The importance of taking a flexible approach to apprenticeship training
It's probably not news to you that there are multiple learning styles. Different people take in and process information in different ways, and what works for one person might not work for others. Some might rely almost entirely on one style of learning, while some might use different techniques in different circumstances. There are no good or bad learning styles, and nor is any one person stuck with the technique they find easiest. Growth and development in how we approach education can occur at any time of life.
What's important is to recognise different methods of learning. When it comes to teaching apprentices and trainees, you'll get the best results if you stay flexible enough to accommodate different styles. It's very much about playing your apprentice or trainee to their strength. While some tasks will require very specific training, others can be approached in a number of ways. Here you will find a break down of the seven different learning styles you might encounter when working with your new apprentice – if you can identify how they learn, the process of qualification becomes much easier.
1) Visual learning
Apprentices or trainees learning in this style (also referred to as "spatial learning") do best using images and video. They have the ability to visualise objects, plans and complex structural elements that are otherwise difficult to understand. A visual learner is someone who will absorb far more information from a diagram than a verbal explanation. These people can also learn a lot from simply observing a task being demonstrated. Visual learners excel in design based fields and strategic planning.
Mantra: "Watch and learn"
2) Aural learning
This style (also referred to as "auditory-musical-rhythmic learning") relates to those people who learn primarily by listening. A typical aural learner uses rhyming as a memory prompt – we all know someone who does this. These people will listen carefully to verbal instructions, understand your meaning perfectly, and retain the knowledge better than those who learn in other styles. Aural learners are far more likely to desire music while they learn, and they can effectively anchor thoughts and concepts to music, which aids them in revising their new skills later. Aural learners are great communicators and do well in jobs where this skill is required.
Mantra: "Do as I say"
3) Verbal learning
Verbal learning (also referred to as "linguistic learning") relies on the written and spoken word. Unlike aural learners who gain knowledge from listening to instructions, verbal learners retain information by talking through the concepts. These people will also do well simply reading or writing information, although a conversation about a specific topic will yield better results. Like aural learners, those who are comfortable with the verbal style are very good communicators. These people typically make good writers, public speakers and teachers.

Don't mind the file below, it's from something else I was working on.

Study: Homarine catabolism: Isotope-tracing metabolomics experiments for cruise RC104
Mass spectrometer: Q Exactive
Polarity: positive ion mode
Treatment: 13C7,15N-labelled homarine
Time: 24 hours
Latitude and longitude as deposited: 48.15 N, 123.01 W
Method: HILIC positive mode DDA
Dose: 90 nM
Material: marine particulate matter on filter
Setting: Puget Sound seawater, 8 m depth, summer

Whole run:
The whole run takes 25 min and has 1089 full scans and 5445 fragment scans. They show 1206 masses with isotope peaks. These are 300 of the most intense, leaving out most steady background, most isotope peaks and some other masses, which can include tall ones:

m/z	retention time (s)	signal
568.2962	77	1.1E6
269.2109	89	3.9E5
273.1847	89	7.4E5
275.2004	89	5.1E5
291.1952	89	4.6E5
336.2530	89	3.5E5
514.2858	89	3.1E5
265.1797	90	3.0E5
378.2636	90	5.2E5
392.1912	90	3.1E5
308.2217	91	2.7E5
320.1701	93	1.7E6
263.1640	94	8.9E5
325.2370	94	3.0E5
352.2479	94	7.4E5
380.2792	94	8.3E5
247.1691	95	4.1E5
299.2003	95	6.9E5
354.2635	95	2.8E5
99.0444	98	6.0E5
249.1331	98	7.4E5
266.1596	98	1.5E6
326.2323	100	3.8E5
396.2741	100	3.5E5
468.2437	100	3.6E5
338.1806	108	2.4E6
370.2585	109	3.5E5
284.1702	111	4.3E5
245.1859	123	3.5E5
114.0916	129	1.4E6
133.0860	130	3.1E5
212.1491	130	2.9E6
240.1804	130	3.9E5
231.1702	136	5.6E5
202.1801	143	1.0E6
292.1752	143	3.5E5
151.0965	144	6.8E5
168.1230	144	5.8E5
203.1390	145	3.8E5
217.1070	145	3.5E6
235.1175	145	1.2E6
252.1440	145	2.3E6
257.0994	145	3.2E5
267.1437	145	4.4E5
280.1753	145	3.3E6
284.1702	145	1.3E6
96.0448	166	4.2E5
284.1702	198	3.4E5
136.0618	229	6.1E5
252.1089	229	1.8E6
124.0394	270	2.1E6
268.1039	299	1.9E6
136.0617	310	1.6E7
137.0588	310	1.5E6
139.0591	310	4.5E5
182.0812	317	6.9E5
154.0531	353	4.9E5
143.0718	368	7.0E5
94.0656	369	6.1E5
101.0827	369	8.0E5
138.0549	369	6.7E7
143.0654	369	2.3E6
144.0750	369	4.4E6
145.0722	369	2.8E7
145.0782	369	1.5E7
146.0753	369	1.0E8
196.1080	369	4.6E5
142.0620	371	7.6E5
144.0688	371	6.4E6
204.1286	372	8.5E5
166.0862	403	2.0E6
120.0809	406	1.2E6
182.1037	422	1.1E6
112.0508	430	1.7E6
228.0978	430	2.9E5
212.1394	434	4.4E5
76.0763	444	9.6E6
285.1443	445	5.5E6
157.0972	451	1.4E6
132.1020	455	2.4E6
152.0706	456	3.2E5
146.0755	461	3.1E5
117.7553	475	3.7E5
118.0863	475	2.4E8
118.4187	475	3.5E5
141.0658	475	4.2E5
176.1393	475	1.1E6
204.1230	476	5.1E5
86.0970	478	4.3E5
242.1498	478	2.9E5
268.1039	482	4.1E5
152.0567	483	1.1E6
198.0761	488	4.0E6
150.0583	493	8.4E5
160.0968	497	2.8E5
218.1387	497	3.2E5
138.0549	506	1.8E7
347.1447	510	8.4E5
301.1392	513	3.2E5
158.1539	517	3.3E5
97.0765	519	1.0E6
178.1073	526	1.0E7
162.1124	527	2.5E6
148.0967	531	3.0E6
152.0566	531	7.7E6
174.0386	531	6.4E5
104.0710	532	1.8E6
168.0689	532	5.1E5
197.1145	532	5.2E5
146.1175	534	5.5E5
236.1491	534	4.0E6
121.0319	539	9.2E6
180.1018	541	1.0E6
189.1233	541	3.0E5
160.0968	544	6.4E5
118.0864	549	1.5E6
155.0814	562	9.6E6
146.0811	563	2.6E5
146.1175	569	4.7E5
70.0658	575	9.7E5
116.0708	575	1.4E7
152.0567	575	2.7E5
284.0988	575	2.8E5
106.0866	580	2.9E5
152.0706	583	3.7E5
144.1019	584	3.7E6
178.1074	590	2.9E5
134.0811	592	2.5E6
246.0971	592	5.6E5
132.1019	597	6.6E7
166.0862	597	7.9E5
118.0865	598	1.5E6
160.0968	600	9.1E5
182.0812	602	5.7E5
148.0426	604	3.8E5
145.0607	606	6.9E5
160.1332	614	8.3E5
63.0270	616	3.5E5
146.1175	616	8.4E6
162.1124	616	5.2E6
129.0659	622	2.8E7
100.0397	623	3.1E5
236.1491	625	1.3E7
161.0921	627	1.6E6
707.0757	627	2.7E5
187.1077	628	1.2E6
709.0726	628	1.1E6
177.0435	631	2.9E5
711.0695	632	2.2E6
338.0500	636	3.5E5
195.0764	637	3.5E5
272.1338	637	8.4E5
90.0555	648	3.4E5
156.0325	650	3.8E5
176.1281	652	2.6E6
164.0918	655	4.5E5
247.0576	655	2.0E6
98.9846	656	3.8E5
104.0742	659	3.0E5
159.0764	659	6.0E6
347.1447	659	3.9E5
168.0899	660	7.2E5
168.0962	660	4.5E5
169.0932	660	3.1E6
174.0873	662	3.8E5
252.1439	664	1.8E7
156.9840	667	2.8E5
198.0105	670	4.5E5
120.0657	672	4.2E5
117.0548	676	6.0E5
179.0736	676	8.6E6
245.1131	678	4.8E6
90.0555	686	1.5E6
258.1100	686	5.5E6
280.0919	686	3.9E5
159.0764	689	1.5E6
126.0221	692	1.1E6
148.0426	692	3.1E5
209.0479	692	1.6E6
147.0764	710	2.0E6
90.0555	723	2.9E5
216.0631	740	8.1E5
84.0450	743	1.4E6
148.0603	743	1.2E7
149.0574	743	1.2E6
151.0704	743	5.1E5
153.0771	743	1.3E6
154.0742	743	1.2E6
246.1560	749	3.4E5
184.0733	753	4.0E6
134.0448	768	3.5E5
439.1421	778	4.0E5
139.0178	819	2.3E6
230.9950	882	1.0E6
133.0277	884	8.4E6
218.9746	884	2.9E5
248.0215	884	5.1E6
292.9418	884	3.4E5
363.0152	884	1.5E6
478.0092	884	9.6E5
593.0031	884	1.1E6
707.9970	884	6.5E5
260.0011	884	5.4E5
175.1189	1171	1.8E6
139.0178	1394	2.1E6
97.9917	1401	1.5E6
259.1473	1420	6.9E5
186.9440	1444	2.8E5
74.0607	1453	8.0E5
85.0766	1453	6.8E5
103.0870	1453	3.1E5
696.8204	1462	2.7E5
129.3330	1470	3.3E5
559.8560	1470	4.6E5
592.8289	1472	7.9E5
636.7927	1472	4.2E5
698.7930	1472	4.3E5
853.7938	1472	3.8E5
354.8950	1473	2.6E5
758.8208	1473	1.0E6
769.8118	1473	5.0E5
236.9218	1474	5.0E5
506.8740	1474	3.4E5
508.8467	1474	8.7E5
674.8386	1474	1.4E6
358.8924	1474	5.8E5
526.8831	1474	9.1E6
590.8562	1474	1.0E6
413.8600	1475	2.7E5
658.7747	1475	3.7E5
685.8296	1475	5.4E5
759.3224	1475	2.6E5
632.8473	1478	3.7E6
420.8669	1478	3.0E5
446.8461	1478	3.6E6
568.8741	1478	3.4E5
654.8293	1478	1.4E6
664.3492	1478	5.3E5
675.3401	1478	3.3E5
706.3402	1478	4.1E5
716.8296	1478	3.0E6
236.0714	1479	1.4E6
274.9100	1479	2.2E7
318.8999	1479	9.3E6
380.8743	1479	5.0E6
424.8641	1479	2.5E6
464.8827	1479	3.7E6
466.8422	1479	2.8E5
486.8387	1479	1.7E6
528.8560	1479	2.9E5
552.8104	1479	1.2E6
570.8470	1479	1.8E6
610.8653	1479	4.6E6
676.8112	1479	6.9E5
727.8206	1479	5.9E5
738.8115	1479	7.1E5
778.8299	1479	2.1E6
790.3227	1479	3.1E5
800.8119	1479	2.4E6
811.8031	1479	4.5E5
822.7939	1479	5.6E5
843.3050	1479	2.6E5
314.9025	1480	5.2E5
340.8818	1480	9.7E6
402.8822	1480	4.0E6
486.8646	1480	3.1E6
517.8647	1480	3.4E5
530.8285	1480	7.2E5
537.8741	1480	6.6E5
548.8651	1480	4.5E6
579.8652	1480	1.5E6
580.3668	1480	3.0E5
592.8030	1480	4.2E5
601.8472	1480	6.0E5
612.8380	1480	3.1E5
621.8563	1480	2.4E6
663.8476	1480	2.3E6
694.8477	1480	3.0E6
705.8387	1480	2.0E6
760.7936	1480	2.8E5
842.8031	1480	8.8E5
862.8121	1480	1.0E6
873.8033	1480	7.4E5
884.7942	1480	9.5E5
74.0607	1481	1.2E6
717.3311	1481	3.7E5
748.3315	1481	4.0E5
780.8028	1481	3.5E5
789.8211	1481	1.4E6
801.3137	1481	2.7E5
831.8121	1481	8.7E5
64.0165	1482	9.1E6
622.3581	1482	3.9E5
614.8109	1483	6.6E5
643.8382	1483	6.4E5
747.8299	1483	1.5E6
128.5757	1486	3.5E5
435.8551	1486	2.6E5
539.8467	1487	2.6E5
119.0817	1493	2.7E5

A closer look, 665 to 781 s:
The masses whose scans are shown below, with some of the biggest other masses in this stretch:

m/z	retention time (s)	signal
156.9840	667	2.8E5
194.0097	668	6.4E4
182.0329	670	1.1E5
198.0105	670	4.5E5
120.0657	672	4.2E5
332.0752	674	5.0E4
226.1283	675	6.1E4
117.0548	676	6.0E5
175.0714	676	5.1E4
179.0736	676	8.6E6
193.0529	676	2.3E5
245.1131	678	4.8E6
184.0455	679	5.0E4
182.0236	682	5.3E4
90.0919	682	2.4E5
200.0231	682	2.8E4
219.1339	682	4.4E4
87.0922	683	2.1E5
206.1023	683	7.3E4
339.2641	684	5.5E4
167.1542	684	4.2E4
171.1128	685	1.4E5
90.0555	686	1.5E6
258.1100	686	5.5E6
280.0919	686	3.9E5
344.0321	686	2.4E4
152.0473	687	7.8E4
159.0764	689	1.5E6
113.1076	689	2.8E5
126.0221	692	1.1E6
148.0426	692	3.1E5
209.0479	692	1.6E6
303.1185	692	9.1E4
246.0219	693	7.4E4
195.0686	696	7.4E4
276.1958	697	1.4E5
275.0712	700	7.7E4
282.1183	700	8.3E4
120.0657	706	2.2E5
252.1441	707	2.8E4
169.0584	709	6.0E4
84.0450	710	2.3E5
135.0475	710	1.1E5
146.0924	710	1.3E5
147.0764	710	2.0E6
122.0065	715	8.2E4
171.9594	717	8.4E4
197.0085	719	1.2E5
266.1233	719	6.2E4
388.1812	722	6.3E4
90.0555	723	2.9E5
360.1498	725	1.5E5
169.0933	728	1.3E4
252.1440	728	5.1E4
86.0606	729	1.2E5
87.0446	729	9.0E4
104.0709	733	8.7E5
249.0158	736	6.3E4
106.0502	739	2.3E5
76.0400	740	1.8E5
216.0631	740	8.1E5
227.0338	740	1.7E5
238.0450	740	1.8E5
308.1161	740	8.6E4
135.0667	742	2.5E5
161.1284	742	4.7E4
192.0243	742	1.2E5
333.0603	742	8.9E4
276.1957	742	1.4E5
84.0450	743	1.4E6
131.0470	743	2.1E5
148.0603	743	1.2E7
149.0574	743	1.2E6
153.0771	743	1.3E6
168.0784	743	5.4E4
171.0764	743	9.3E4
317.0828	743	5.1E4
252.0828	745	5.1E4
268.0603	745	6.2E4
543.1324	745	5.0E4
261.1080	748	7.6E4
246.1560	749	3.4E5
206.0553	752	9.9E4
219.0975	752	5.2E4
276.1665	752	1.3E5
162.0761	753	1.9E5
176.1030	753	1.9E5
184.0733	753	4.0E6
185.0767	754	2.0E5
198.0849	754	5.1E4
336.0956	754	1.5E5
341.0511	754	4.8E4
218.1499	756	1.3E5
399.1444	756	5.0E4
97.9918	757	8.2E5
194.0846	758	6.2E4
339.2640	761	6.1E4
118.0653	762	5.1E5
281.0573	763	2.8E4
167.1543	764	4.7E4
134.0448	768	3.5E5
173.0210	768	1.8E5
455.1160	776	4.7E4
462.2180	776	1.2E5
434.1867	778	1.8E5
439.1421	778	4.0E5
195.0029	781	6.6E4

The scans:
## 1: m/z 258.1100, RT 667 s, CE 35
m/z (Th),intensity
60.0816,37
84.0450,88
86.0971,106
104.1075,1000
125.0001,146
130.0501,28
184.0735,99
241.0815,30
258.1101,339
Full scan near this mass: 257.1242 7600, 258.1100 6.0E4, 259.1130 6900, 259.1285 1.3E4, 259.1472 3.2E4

Mantra: "Repeat after me"
4) Physical learning
Those who learn in this style (also referred to as "bodily-kinesthetic learners") are people who take a hands-on approach to learning a task. When encountering something new, these types of apprentices or trainees will be eager to jump in and have a go. Physical learners often take a "trial and error" approach to self-learning and are very results driven. You might know someone who enjoys taking things apart and putting them back together again – this is a quintessential physical learner. These people tend to make great mechanics, construction workers, chefs, and other roles that require physical skills.
Mantra: "Do as I do"
5) Logical learning
Logical learners (also referred to as "mathematical learners") are those that are process driven. They know that A leads to B, which in turn leads to C. Logical learners have a natural tendency for pattern recognition and excel at understanding relationships in systems, no matter how complex. These learners tend to have strong mathematics skills, and generally, the more information you give them during instruction, the better. If they understand an entire end-to-end process, they become far better at any single task involved. Logical learners make excellent accountants, computer programmers, and investigators.
Mantra: "Do it by the book"
6) Social learning
The aforementioned learning styles can be complemented by two additional learning styles. The first is social learning (also referred to as "interpersonal learning"). These people will do best when working as part of a team. Being able to bounce thoughts and ideas off other people and work collaboratively is how they excel. Typically social learners will be aural or verbal learners too, and boast the strong communication skills of those two styles. Social learners make good councillors, human resource professionals and sales people.
Mantra: "Let's have a chat"
7) Solitary learning
The second and final style element is solitary learning (also referred to as "intrapersonal learning"). Solitary learners do best working on their own. They will work problems over internally – this is how they will find solutions and retain information. Solitary learners can also have any other dominant learning style, and no matter the skills they are developing, they will take their learning into their own hands. These learners tend to have excellent problem solving skills, which can be applied to a range of roles from web development to security personnel.
Mantra: "Think it over"
The key to successfully completing an apprenticeship or traineeship is to give your new recruit room to work in the way that suits them best. Some learning styles naturally lend themselves to certain roles, but because styles overlap and shift, almost any learner can approach almost any job. To find out how to provide the best learning experience for your apprentice or trainee, contact MAS National today.